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Last Updated: Tuesday, 21 February 2006, 08:38 GMT
Drought-hit region needing water
By James Clarke
BBC News, England

Bewl Water reservoir on the Kent/ Sussex border, about a third full in January 2006
Bewl Water Reservoir on the Kent/ Sussex border is only 37% full
Water shortages in the South East have become so extreme the Environment Agency wants five new reservoirs to be built in the next 25 years.

Reservoirs which would normally be more than 90% full in February are standing less than 40% full after more than a year of drought conditions.

Rainfall for January in the South East was about 25% of the average level.

Customers in some parts of Sussex and Kent have already been told they will face a hosepipe ban all this year.

Peter Midgley, the Environment Agency's regional planning manager for the South East, said: "We are in a major drought.

This year is going to be hard, this is the second consecutive dry winter and that means resources will be stretched
Meyrick Gough, Southern Water

"Too many of us are still behaving as though water is unlimited and cheap."

Figures from Mid Kent Water show people in the South East use an average of between 160 and 170 litres of water each per day, about 15 litres per head per day more than the North East.

Mid Kent Water's asset director Paul Seeley said: "One of the major factors that affects that is the number of people per house in the South East. There are far more properties with fewer people living in them."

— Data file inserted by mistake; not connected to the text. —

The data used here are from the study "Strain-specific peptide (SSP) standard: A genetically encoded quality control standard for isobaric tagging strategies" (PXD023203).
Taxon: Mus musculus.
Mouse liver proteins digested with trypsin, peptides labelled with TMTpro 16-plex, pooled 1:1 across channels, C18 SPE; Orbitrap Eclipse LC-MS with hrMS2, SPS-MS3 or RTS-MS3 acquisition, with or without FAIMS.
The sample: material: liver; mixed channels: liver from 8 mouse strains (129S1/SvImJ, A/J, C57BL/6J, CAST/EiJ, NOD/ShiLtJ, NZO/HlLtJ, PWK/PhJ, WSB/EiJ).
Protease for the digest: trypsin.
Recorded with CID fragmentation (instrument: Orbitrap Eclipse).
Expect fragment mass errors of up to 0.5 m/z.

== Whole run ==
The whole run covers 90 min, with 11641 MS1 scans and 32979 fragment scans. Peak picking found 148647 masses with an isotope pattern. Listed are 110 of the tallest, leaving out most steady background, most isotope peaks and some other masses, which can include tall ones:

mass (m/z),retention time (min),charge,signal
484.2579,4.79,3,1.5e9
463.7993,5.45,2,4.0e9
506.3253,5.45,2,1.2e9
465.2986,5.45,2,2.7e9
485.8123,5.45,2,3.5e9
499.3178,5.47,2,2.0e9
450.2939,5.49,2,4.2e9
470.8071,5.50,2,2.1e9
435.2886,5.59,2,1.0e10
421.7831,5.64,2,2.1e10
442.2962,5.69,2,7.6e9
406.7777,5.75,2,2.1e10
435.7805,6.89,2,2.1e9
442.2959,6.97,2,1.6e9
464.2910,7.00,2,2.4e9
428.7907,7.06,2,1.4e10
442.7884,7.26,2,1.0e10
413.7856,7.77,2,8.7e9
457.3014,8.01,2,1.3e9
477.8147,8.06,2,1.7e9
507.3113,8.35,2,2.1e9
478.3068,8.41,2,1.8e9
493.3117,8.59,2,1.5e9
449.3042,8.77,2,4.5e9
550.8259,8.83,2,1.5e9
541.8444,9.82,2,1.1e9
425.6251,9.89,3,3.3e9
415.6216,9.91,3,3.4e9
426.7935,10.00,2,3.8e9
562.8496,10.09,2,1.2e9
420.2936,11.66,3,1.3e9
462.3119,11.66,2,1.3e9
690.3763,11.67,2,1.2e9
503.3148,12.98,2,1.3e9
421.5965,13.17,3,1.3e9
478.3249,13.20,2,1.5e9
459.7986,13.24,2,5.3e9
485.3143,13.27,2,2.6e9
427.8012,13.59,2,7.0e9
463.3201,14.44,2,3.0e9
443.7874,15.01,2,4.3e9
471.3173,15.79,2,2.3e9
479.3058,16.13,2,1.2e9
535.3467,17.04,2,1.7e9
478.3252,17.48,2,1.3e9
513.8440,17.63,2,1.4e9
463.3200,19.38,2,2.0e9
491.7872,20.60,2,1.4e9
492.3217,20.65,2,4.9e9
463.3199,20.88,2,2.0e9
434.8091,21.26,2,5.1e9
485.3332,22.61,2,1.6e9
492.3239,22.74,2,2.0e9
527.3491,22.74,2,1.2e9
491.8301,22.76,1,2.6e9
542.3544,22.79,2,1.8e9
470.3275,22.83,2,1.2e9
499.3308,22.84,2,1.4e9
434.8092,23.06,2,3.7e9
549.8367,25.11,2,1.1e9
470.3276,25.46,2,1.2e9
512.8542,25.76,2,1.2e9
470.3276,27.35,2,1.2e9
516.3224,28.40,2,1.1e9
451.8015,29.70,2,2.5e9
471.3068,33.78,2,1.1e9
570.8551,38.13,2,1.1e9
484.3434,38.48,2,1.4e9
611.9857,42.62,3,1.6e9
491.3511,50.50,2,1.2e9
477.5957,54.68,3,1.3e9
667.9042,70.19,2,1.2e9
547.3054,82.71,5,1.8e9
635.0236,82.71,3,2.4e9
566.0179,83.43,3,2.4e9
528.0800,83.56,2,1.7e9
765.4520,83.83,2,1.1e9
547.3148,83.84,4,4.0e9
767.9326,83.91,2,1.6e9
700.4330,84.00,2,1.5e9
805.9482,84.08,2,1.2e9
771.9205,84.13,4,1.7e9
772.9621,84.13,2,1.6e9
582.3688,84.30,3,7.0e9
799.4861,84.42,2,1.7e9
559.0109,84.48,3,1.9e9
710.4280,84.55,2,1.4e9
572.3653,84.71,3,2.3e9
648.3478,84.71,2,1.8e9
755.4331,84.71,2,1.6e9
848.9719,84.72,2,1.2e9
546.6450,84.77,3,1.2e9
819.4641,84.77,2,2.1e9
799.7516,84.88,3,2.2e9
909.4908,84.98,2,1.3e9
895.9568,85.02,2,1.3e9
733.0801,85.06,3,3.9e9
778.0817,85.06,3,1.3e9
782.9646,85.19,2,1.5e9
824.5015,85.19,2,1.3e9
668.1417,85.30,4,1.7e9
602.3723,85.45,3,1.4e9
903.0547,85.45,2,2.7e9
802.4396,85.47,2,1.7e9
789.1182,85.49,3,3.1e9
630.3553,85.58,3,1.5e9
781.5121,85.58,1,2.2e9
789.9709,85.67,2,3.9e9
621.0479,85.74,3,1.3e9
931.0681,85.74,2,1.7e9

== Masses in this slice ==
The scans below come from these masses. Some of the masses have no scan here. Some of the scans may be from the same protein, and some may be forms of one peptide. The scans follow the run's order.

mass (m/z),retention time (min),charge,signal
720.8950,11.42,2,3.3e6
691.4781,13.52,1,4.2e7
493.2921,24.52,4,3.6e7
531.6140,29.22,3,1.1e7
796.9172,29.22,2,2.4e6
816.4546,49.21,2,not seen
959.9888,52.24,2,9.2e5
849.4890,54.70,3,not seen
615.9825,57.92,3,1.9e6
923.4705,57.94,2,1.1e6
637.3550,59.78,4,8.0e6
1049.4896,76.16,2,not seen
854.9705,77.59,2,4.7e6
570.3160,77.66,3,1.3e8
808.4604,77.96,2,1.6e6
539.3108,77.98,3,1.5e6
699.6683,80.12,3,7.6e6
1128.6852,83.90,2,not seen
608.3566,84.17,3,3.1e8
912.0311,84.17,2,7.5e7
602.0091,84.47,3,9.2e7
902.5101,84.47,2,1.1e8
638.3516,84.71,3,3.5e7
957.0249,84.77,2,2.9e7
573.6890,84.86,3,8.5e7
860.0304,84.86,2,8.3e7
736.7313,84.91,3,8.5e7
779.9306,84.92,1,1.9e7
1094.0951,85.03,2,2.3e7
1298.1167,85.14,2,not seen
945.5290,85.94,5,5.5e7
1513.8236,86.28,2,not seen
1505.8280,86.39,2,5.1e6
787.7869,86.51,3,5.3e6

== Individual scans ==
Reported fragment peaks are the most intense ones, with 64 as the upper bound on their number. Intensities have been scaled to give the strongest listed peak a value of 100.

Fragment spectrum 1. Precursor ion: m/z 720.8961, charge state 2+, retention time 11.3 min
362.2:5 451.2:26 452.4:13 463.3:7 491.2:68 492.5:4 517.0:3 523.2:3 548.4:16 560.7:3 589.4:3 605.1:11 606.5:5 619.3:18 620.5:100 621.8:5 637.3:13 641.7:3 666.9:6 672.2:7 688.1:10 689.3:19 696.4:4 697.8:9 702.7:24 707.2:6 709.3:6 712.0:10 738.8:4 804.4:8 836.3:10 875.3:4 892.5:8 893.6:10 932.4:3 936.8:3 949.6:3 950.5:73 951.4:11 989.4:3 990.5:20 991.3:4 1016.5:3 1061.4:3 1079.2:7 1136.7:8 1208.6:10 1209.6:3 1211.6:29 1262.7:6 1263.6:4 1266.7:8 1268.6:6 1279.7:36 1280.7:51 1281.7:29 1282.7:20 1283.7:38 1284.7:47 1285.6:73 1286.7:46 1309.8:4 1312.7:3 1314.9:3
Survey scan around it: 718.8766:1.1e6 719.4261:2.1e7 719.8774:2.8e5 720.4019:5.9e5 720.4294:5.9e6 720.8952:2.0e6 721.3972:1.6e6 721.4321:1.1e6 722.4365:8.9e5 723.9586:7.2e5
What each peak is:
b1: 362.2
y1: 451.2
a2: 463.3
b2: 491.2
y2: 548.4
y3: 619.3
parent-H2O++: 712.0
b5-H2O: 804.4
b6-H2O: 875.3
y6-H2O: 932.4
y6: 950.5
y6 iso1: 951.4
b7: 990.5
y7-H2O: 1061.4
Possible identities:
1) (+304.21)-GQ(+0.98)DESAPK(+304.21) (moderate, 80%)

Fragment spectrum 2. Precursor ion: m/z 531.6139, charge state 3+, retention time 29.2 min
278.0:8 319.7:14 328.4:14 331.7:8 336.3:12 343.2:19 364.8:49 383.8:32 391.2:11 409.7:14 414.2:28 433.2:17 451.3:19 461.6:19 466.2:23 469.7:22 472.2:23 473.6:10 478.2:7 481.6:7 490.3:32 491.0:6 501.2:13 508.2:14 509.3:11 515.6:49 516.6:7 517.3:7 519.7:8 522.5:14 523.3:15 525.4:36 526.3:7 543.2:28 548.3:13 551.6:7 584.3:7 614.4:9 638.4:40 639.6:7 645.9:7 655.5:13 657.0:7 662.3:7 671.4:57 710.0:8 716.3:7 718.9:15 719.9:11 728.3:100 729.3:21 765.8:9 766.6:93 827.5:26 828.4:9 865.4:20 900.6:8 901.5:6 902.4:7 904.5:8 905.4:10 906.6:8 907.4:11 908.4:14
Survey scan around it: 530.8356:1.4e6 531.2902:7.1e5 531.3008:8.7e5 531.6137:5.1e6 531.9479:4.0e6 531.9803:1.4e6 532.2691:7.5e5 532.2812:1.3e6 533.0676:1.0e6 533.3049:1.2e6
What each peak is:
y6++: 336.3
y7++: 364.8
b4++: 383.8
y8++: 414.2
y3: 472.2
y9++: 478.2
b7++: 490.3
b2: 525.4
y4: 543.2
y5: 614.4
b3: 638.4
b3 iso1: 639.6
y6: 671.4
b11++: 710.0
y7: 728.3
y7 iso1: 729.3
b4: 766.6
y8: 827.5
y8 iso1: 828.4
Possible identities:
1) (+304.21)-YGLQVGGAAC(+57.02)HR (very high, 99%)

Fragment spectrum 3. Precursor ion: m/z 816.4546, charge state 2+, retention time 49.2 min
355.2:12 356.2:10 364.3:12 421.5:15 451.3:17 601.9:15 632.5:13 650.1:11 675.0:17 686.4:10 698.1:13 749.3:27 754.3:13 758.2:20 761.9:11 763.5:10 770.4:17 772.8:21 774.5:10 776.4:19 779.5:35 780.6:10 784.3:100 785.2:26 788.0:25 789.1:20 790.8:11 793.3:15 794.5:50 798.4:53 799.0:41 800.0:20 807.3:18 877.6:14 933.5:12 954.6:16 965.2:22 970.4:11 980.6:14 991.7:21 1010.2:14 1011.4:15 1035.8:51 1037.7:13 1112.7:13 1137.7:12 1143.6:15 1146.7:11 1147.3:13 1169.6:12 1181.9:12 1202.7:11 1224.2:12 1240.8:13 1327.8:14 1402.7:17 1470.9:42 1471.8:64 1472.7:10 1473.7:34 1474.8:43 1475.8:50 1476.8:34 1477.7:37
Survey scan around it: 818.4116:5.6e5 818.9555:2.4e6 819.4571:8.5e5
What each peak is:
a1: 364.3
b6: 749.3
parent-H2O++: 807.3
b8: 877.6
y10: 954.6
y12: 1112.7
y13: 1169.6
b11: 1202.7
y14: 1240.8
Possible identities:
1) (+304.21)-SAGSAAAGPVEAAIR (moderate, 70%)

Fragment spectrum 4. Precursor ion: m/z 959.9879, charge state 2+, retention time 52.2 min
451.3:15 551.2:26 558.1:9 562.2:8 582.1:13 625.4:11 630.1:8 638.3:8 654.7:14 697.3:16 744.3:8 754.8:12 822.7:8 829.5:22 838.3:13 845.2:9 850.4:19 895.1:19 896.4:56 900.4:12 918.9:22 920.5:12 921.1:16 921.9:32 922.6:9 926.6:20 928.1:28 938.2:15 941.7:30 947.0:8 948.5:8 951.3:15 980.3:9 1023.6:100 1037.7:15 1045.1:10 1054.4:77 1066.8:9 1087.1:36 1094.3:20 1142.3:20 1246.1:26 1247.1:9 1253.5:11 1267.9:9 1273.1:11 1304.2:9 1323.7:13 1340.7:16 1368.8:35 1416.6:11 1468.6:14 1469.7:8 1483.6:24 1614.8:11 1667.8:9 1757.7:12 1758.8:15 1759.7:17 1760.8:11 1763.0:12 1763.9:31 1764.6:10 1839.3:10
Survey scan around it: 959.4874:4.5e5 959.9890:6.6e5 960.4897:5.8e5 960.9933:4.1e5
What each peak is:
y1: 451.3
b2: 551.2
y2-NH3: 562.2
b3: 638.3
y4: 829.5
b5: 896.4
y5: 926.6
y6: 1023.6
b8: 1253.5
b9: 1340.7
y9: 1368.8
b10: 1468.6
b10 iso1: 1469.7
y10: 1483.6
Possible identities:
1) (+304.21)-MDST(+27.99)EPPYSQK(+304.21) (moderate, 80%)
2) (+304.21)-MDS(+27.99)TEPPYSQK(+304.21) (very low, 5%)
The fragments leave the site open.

Water companies across the South East are trying to convince their customers to cut down on their use of water.

Hosepipe bans are already in force or almost certain to be brought in later this year, while restrictions on non-essential water use, such as for jet washes or to water sports pitches, could be introduced.

How full are the South East's reservoirs?
Ardingly - 73%, normal February level - 100%
Arlington - 96%, normal February level - 100%
Bewl Water - 37%, normal February level - 92%
Darwell - 68%, normal February level - 87%
Powdermill - 80%, normal February level - 90%
Weir Wood - 36%, normal February level - 93%
Sources: Southern Water and South East Water, February 2006

Several firms are urging customers to have meters installed, hoping that charging according to how much water is used will prompt people to waste less water.

But the Campaign To Protect Rural England has criticised some water suppliers for failing to address rising demand and the impact of climate change.

Meyrick Gough, water planning and strategy manager for Southern Water, which serves 2.2m people in Kent and Sussex, said the drought in the area started in November 2004.

He said: "Before then the rainfall deficits were really about the average, but since then we've gone through 15 months when only three have been about average."

Bewl Water, Southern Water's largest reservoir, is 37% full, when the firm would expect it to be 92% full in a normal February.

Thames levels low